Tony Levine - former head coach, Houston - In three seasons at Houston Levine went 21-17 and led the Cougars to consecutive bowl appearances in his last two seasons.  He started his career by coaching special teams, tight ends, and wide receivers at Texas State, Auburn, and Louisville before spending two seasons with the Carolina Panthers.  Kevin Sumlin brought him to Houston as his special teams coordinator in 2008.  The Cougars finished #1 in total offense in one of Levine's years at Houston and #2 in another.  More than anything else, Roadrunner fans want a revamped offense -- one that can start some fireworks.  For that reason alone he is a prime pick, even if he's been away from the game for a year.  Not to mention, that Houston team everyone's been raving about?  His recruits.  Fun fact: he hired Meacham from Oklahoma State to be on his staff in Houston.

Curtis Luper - running backs coach, TCU - Luper has been at TCU for three years, where he started as the wide receivers coach in 2013.  TCU has the third best offense in the country, averaging 564 yards a game.  Prior to TCU, he spent four years at Auburn as running back coach and recruiting coordinator, including the 2010 national championship season.  That definitely gets recruits excited.  His consistency in recruiting top prospects led Rivals to name him one of the top 25 recruiters in the country and top 10 in the SEC when he was at Auburn.  He also spent three years as running backs coach at Oklahoma State, where OSU led the Big 12 in rushing each year.  He may not have direct experience as a coordinator but the recruiting pedigree is top-notch.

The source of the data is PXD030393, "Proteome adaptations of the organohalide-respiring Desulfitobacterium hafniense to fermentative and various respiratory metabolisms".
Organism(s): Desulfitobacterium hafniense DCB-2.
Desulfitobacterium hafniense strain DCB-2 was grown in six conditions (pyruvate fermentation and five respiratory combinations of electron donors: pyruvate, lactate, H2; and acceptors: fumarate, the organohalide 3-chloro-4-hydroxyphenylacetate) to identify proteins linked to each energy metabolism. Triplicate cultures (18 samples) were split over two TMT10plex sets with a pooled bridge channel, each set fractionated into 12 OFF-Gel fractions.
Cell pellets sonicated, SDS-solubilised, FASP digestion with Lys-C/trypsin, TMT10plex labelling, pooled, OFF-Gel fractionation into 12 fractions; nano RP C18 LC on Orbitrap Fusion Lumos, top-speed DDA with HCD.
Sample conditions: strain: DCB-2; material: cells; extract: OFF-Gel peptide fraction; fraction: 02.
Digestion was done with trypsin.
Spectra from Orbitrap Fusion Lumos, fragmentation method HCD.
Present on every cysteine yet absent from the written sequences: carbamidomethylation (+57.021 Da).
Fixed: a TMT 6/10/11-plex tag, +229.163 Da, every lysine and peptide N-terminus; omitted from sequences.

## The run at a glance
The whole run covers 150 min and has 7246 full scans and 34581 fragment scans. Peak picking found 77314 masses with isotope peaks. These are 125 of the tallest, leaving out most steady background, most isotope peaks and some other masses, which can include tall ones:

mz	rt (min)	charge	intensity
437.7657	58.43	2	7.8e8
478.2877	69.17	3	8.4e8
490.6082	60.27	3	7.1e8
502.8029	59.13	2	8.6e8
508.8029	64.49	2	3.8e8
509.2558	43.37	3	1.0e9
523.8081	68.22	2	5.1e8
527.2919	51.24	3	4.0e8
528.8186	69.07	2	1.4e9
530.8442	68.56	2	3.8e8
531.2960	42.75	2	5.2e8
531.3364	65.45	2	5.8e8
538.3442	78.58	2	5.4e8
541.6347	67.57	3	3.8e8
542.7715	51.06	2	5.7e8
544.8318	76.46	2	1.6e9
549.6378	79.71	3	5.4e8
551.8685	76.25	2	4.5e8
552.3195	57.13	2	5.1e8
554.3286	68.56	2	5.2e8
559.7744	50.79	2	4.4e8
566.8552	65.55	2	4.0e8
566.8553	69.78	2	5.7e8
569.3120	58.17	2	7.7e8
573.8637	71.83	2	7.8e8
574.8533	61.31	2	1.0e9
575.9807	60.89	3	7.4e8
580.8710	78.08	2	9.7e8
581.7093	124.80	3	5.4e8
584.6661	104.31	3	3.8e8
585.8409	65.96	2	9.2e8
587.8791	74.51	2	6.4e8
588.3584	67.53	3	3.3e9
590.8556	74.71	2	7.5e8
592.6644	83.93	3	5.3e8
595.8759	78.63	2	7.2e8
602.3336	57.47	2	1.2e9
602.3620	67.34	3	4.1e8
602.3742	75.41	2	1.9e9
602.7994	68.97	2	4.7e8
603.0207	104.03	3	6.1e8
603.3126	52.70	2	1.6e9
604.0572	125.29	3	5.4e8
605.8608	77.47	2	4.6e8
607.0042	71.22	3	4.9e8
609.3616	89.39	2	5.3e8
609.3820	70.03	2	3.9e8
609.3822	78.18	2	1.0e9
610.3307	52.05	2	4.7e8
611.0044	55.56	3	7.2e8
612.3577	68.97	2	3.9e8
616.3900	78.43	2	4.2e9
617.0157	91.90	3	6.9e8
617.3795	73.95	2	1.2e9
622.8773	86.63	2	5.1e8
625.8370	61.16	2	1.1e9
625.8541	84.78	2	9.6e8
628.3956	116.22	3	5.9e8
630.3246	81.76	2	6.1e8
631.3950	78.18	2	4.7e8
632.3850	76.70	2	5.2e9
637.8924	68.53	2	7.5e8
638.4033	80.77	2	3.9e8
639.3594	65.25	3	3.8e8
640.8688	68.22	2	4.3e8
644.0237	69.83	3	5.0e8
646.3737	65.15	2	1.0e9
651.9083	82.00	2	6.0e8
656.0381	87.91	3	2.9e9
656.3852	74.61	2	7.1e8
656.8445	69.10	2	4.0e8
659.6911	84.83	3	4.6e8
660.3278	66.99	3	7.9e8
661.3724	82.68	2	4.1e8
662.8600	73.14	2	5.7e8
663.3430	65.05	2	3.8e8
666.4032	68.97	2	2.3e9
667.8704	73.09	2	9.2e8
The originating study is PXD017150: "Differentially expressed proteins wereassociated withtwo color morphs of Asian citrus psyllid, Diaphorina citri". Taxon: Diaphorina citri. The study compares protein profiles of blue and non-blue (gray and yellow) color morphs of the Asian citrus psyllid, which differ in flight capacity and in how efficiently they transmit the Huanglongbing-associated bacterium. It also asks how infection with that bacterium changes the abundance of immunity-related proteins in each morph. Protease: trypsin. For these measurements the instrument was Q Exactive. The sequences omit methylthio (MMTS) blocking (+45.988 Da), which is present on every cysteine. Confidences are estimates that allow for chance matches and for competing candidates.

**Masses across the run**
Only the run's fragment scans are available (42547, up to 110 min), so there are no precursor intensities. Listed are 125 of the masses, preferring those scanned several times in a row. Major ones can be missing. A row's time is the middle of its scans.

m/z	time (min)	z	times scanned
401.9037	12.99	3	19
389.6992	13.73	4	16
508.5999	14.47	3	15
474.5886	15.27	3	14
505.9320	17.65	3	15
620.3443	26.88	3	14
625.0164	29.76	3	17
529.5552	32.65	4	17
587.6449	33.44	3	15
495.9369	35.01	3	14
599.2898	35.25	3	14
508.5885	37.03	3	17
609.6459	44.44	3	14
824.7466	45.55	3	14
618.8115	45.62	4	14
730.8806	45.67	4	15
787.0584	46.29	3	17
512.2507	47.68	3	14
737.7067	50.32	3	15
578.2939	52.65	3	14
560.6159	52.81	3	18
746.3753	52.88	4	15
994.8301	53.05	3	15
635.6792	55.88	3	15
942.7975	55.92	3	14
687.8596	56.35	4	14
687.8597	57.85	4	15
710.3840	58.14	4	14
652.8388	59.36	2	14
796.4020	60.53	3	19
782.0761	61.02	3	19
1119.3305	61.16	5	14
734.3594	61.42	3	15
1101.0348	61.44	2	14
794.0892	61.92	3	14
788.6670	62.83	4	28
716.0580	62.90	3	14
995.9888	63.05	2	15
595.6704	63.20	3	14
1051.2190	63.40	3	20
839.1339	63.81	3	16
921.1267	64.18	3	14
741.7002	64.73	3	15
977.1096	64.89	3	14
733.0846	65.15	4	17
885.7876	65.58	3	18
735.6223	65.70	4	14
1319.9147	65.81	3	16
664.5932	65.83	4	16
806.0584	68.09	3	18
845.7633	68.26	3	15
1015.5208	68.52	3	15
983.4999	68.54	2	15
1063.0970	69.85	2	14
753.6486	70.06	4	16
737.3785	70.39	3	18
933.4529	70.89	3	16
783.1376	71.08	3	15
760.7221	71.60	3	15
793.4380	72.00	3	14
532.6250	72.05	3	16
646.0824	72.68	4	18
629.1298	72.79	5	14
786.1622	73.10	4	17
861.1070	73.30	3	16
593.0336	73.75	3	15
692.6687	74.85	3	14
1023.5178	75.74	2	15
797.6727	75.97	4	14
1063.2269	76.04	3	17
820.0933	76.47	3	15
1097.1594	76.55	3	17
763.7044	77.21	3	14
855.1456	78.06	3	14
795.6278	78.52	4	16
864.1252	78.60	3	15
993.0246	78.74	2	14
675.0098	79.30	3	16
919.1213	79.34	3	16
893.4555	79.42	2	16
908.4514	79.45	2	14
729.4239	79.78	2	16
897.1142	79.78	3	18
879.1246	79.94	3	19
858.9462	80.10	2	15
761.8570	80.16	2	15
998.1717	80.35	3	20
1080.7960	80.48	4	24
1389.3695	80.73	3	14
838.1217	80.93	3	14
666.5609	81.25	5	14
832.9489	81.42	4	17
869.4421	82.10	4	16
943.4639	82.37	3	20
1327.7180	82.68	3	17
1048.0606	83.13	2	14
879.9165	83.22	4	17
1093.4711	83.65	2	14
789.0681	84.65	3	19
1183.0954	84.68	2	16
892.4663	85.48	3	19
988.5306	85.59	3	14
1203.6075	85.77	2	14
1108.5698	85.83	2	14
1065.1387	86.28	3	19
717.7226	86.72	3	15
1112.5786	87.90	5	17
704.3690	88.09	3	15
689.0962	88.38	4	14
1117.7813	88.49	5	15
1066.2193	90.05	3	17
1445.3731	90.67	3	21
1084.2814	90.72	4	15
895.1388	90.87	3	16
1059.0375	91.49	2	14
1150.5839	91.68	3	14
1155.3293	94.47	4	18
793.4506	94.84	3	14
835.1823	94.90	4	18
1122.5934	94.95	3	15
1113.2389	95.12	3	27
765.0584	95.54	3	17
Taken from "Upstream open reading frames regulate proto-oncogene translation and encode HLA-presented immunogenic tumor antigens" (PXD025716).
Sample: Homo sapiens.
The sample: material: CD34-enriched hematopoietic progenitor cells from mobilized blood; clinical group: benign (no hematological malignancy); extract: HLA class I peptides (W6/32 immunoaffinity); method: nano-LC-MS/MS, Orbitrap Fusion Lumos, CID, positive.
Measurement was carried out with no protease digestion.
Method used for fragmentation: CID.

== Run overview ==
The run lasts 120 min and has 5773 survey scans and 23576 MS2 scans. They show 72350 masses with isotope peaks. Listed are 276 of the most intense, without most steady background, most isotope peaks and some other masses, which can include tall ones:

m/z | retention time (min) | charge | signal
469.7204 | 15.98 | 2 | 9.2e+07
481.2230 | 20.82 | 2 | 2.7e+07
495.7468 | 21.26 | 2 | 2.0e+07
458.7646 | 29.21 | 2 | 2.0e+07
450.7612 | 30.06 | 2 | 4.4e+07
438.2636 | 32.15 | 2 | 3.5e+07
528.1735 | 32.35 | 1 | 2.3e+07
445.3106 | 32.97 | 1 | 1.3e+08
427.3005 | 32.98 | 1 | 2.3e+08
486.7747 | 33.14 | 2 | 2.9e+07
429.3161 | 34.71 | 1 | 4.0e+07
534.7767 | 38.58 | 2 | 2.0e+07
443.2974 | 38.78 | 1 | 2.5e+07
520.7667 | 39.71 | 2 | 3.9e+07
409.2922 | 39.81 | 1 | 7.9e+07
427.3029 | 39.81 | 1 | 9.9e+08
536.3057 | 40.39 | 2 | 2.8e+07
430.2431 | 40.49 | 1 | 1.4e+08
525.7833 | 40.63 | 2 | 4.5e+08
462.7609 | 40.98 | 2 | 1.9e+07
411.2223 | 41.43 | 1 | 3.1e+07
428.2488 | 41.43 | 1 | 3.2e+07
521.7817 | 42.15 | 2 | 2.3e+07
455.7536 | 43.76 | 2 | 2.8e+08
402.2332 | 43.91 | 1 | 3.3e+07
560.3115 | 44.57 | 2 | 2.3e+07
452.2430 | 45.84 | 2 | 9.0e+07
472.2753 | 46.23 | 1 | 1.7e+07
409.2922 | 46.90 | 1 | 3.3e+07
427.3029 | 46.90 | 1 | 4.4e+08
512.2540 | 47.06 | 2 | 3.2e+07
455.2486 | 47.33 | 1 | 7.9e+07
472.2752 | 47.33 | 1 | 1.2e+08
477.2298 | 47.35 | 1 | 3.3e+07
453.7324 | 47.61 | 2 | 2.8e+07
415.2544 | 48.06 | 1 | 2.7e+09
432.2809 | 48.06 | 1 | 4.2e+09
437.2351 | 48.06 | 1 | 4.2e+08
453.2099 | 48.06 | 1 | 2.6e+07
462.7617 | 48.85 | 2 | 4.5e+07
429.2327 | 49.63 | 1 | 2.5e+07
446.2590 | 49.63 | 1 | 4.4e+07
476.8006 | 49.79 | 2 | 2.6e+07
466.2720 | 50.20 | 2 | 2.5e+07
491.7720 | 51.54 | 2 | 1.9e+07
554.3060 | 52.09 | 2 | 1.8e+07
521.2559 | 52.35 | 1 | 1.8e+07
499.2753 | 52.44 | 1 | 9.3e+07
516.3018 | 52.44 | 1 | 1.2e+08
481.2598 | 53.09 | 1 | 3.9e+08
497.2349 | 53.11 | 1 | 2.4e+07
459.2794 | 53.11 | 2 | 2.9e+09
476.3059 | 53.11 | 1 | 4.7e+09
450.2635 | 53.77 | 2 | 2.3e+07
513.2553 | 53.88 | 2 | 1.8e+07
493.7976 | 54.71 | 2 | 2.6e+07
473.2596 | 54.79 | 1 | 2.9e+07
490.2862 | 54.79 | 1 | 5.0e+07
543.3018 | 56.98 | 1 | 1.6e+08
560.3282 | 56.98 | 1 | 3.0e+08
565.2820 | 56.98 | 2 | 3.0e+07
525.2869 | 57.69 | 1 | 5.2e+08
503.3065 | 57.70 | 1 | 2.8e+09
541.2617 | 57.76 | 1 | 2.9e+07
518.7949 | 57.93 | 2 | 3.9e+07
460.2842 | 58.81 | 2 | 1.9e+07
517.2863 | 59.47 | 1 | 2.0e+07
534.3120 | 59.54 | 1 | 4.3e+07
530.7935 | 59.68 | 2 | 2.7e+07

KC Keeler - head coach, Sam Houston State - Keeler is 22-9 over two seasons at SHSU.  He's been a head coach since 1993 and has a career record of 196-83-1.  He's amassed eight conference championships and one national title as head coach.  But none of these accolades resonate with fans because they didn't happen at the FBS level of play, only the FCS (formerly Division I-AA) and Division III levels.  He definitely knows what he's doing, but is Keeler the caliber of coach that can be successful at this level?  It's definitely not a sexy hire, and fans will likely boo-hoo over such a move, but he's been successful at all of his stops so far.